On March 16 and 17, Cabela’s of Hamburg held the Great Outdoors Art Show presented by Hamburg Area Arts Alliance. Local and nearby artists impressed the large crowd of customers who passed through the deer exhibit room where the artwork was displayed.
Well-known local wildlife artist Dan Christ, of Kempton, shared his works based on his experiences from his own backyard to the Rockies to Alaska to the Serengeti of East Africa as well as painted turkey feathers and fantails. He started out painting deer which remain a favorite subject with his other favorite being the Rockies. “The Rockies provide more inspiration and I go there a lot, so lots of ideas,” said Christ.
Joining Christ at the show were local artists Kenneth L. Liskey, of Bernville, and Wade Phillips, of Shartlesville. Liskey specializes in landscapes and wildlife and is a familiar face at art events having been a Berks Senior Festival of the Arts award winner in 2005, 2006, 2007, 2008, 2009, 2011, and 2012 as well as winning awards in Schuylkill County juried shows. He loves to share his painting with everyone and prices them so most people can afford to enjoy having them in their homes.
“I have mixed emotions,” Liskey said when asked about selling his paintings. “I am happy someone likes and enjoys it and wants to display it in their homes. I can always paint another although no two are alike.” Displayed were oil painting of wildlife he enjoys, places he has been, historic buildings, and lighthouses.
Phillips, in his final year at North Hampton Community College, shared his acrylic paintings and prints of animals and landscapes. He participates in many similar shows and enjoys displaying his work.
“Drawings are more personal and paintings are more for selling,” said Phillips who enjoys experimenting with different matierals and subjects.
Another artist whose experiments with her canvas paid off is B. Lynnsy, of Elliotsburg, who enjoys using different mediums such as antlers and shoulder blades for her work.
“The idea started with my next door neighbors who hunt and had pieces left over. They said, ‘why not draw something on it.’ At first, I thought it was the tackiest thing I ever heard of, but tried it and it just took off,” said B. Lynnsy.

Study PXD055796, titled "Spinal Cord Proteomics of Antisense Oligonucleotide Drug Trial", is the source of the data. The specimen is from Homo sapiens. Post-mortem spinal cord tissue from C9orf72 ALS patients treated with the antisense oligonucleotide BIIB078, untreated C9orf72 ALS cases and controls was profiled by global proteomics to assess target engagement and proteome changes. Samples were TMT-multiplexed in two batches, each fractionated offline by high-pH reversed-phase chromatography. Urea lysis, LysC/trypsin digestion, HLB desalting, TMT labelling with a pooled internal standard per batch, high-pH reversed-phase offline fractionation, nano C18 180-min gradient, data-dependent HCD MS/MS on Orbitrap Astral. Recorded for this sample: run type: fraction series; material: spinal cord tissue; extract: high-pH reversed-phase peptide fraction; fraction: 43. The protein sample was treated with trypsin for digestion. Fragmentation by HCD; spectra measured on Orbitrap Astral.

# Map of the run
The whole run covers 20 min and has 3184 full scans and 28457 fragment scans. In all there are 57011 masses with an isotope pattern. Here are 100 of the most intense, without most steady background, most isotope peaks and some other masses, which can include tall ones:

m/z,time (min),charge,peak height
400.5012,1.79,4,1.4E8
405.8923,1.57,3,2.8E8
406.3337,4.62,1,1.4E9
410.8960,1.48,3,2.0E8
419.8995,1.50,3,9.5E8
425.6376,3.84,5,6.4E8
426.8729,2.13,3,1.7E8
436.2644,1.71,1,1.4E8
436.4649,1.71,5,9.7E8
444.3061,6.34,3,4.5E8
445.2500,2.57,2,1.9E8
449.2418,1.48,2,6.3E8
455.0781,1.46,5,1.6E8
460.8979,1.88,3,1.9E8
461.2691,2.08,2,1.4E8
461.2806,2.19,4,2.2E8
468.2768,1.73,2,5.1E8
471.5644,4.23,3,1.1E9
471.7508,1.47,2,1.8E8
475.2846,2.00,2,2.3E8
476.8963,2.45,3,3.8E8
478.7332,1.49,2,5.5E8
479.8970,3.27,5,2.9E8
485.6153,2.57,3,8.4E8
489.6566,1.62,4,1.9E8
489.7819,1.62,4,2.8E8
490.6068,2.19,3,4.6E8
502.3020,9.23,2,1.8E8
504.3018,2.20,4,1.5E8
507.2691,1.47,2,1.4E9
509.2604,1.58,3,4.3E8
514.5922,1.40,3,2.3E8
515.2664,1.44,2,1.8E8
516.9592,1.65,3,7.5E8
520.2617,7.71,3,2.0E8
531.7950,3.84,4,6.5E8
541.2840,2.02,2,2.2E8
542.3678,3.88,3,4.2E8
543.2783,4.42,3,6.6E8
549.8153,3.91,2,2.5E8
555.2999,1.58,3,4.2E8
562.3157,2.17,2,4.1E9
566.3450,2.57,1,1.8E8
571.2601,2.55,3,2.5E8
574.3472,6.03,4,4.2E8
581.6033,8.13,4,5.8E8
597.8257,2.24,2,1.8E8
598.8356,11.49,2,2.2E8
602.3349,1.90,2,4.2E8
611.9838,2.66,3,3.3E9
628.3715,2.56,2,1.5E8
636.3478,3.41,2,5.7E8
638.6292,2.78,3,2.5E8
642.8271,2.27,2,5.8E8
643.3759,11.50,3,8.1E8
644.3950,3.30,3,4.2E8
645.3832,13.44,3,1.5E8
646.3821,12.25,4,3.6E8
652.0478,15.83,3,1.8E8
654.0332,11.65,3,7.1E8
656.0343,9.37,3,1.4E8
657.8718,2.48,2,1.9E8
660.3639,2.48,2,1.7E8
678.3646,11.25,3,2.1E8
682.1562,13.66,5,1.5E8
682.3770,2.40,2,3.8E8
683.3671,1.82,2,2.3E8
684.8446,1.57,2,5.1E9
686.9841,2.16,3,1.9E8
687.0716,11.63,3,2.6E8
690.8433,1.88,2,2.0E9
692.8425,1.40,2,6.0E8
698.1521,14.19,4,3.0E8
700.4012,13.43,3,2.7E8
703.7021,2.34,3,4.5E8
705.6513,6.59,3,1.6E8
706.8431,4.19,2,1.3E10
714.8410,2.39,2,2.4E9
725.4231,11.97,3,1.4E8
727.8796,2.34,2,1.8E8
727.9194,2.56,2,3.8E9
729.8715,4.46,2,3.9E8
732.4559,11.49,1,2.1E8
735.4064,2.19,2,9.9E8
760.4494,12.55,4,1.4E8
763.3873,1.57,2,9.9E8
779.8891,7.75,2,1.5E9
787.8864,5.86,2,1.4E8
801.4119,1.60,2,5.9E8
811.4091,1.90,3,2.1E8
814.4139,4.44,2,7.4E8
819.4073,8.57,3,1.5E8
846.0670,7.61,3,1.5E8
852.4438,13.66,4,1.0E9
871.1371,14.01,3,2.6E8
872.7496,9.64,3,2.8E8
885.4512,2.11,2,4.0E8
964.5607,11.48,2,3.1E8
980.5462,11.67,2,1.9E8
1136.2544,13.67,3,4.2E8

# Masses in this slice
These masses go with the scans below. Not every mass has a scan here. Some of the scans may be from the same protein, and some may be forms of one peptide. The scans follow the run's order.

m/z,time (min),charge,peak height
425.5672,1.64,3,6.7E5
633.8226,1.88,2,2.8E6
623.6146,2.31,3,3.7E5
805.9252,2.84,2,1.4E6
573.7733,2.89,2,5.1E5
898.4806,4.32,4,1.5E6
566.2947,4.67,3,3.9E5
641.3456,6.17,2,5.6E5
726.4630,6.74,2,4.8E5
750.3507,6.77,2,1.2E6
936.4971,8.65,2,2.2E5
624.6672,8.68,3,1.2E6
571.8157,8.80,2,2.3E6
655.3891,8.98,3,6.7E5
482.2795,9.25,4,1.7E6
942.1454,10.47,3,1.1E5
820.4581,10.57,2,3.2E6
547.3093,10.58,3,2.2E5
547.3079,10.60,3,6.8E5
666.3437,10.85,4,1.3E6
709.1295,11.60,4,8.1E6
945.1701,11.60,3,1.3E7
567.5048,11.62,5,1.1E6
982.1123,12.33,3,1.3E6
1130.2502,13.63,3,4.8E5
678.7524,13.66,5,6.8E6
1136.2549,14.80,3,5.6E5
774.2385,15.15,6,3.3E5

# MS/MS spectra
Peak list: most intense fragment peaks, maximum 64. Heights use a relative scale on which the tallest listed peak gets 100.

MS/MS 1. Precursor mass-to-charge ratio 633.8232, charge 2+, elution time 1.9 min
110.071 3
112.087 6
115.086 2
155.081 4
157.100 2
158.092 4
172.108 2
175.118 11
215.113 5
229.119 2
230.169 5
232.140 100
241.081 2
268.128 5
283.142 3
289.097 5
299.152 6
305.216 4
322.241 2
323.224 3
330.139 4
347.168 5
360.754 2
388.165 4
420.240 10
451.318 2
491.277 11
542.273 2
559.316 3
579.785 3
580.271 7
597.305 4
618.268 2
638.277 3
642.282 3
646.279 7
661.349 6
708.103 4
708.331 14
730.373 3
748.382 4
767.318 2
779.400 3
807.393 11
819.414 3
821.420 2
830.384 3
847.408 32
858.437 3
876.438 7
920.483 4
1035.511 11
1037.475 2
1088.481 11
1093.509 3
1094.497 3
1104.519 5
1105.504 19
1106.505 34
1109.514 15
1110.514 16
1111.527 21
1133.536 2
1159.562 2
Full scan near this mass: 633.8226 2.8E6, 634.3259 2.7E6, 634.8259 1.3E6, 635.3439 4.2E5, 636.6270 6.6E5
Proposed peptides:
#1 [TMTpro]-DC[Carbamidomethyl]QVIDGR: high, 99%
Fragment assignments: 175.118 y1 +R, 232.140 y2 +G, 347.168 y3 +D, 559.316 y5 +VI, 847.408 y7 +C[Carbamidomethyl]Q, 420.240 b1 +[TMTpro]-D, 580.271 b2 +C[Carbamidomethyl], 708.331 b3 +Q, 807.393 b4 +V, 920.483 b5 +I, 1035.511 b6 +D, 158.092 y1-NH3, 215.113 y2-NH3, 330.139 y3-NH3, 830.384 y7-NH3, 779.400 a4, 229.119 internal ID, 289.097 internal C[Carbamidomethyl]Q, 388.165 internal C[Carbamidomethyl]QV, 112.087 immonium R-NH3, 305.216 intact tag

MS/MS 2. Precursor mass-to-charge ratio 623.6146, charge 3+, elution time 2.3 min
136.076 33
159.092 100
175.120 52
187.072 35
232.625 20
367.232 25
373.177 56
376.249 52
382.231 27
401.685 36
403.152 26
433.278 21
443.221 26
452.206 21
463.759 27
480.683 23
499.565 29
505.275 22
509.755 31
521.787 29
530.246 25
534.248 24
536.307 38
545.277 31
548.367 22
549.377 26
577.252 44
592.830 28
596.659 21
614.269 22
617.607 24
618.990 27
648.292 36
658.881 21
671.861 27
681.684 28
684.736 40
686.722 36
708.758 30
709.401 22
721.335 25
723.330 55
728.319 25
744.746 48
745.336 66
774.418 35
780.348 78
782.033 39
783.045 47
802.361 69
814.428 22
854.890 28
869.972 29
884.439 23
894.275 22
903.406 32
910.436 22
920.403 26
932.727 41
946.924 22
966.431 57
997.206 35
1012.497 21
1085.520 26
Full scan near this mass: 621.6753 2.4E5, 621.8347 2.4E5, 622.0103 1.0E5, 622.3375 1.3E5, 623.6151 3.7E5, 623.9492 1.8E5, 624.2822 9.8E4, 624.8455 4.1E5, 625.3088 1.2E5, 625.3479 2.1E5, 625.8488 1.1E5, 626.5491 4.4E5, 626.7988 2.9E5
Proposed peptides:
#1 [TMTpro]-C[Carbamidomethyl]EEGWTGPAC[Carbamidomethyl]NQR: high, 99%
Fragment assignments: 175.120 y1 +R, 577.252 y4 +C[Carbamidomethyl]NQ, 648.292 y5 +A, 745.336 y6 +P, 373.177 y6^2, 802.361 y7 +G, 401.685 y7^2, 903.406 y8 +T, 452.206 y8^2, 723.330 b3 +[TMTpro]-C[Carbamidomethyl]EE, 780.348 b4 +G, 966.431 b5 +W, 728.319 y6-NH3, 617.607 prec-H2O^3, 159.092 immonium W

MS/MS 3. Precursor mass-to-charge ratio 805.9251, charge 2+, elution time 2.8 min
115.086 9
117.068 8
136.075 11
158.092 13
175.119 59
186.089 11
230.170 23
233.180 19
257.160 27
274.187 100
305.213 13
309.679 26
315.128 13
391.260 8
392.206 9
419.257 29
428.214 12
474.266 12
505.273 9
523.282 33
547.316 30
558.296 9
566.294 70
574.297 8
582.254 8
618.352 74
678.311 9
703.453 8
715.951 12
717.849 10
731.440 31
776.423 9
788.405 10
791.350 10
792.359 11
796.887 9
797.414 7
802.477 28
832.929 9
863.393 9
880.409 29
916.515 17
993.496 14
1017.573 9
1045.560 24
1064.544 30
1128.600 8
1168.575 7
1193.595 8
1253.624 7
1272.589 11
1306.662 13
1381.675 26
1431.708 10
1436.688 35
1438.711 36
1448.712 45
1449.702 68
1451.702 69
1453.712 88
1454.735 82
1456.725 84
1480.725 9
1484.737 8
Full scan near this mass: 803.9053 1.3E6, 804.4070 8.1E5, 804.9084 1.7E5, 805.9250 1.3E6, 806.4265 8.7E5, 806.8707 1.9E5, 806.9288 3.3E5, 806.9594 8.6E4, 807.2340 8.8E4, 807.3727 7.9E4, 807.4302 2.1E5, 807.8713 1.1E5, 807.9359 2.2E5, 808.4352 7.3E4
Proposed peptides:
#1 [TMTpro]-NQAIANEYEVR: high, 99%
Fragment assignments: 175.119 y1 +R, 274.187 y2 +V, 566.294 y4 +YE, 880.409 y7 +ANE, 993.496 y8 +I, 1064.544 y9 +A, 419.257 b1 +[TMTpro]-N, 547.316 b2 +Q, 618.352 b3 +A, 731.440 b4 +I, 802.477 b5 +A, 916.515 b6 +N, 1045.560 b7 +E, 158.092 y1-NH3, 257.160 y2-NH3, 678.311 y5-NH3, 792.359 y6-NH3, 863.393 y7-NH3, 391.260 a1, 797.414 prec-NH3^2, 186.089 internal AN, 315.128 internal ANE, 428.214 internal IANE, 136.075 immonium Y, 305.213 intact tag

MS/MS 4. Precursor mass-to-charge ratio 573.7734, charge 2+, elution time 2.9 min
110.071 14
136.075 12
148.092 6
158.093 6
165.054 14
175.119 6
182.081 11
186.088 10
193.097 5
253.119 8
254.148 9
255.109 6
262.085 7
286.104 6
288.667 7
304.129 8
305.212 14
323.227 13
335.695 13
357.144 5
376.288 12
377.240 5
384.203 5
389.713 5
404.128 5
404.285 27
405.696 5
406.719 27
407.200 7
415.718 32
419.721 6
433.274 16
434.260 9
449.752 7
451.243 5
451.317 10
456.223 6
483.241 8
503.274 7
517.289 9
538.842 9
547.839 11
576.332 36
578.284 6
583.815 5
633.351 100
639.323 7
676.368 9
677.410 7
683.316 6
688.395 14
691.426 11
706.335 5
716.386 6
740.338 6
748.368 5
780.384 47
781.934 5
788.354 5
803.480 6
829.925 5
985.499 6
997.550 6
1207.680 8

She does both original and commissioned work at her own store, Cabin Creek, and sells in others as well. Also available were prints, jewelry, antler magnets, and antler dog bones.
Chris Scheidler Pagano, of Wiconisco, shared original oil and acrylic paints, prints, handmade woodcrafts, and painted saws that displayed whimsical and realistic animals, seascapes, and landscapes of the mid-Atlantic region. Since 1978, she has been painting for a living and a few years ago it was her husband who suggested putting her artwork on saws.
“More seem to sell on saws,” said Pagano. Right now her favorite subject is the flamingo which she enjoys painting both realistic and whimsical. “They have been good to me so far,” she said.
When it comes to parting with her work she said that she sells them for a living and it pays the bills, but she does want each piece to go to a good home.
Ryan Zajac is familiar with selling his ceramic and wood work at Mud & Maker in Pottsville which focuses on local artists. His work started out as pieces for himself and then friends and family began to ask for pieces and it grew from there.
Zajac and his artistic design partner Stephanie Premich make all of their signature high-quality goods from scratch in their brick and mortar gallery/studio. The work integrates multiple mediums and techniques while paying homage to the past. Available were functional handmade pottery, small sculpture and ceramic wall art, and reclaimed wood audio docks.
Also present at the show were Cleon Garl Sr. of Reading-Berks Guild with hand turned wood pens and gifts, Kathy Miller the award-winning nature photographer and author of the “Chippy Chipmunk” picture book series, Richard Smale with photographs of nature and Alaska, Roger Anderson with woodturnings, Sandra and Bill Jones of Stone’s Throw Pottery with functional and decorative pieces, and Sue Wertz with her hand beaded jewelry of natural stone believed to have healing properties.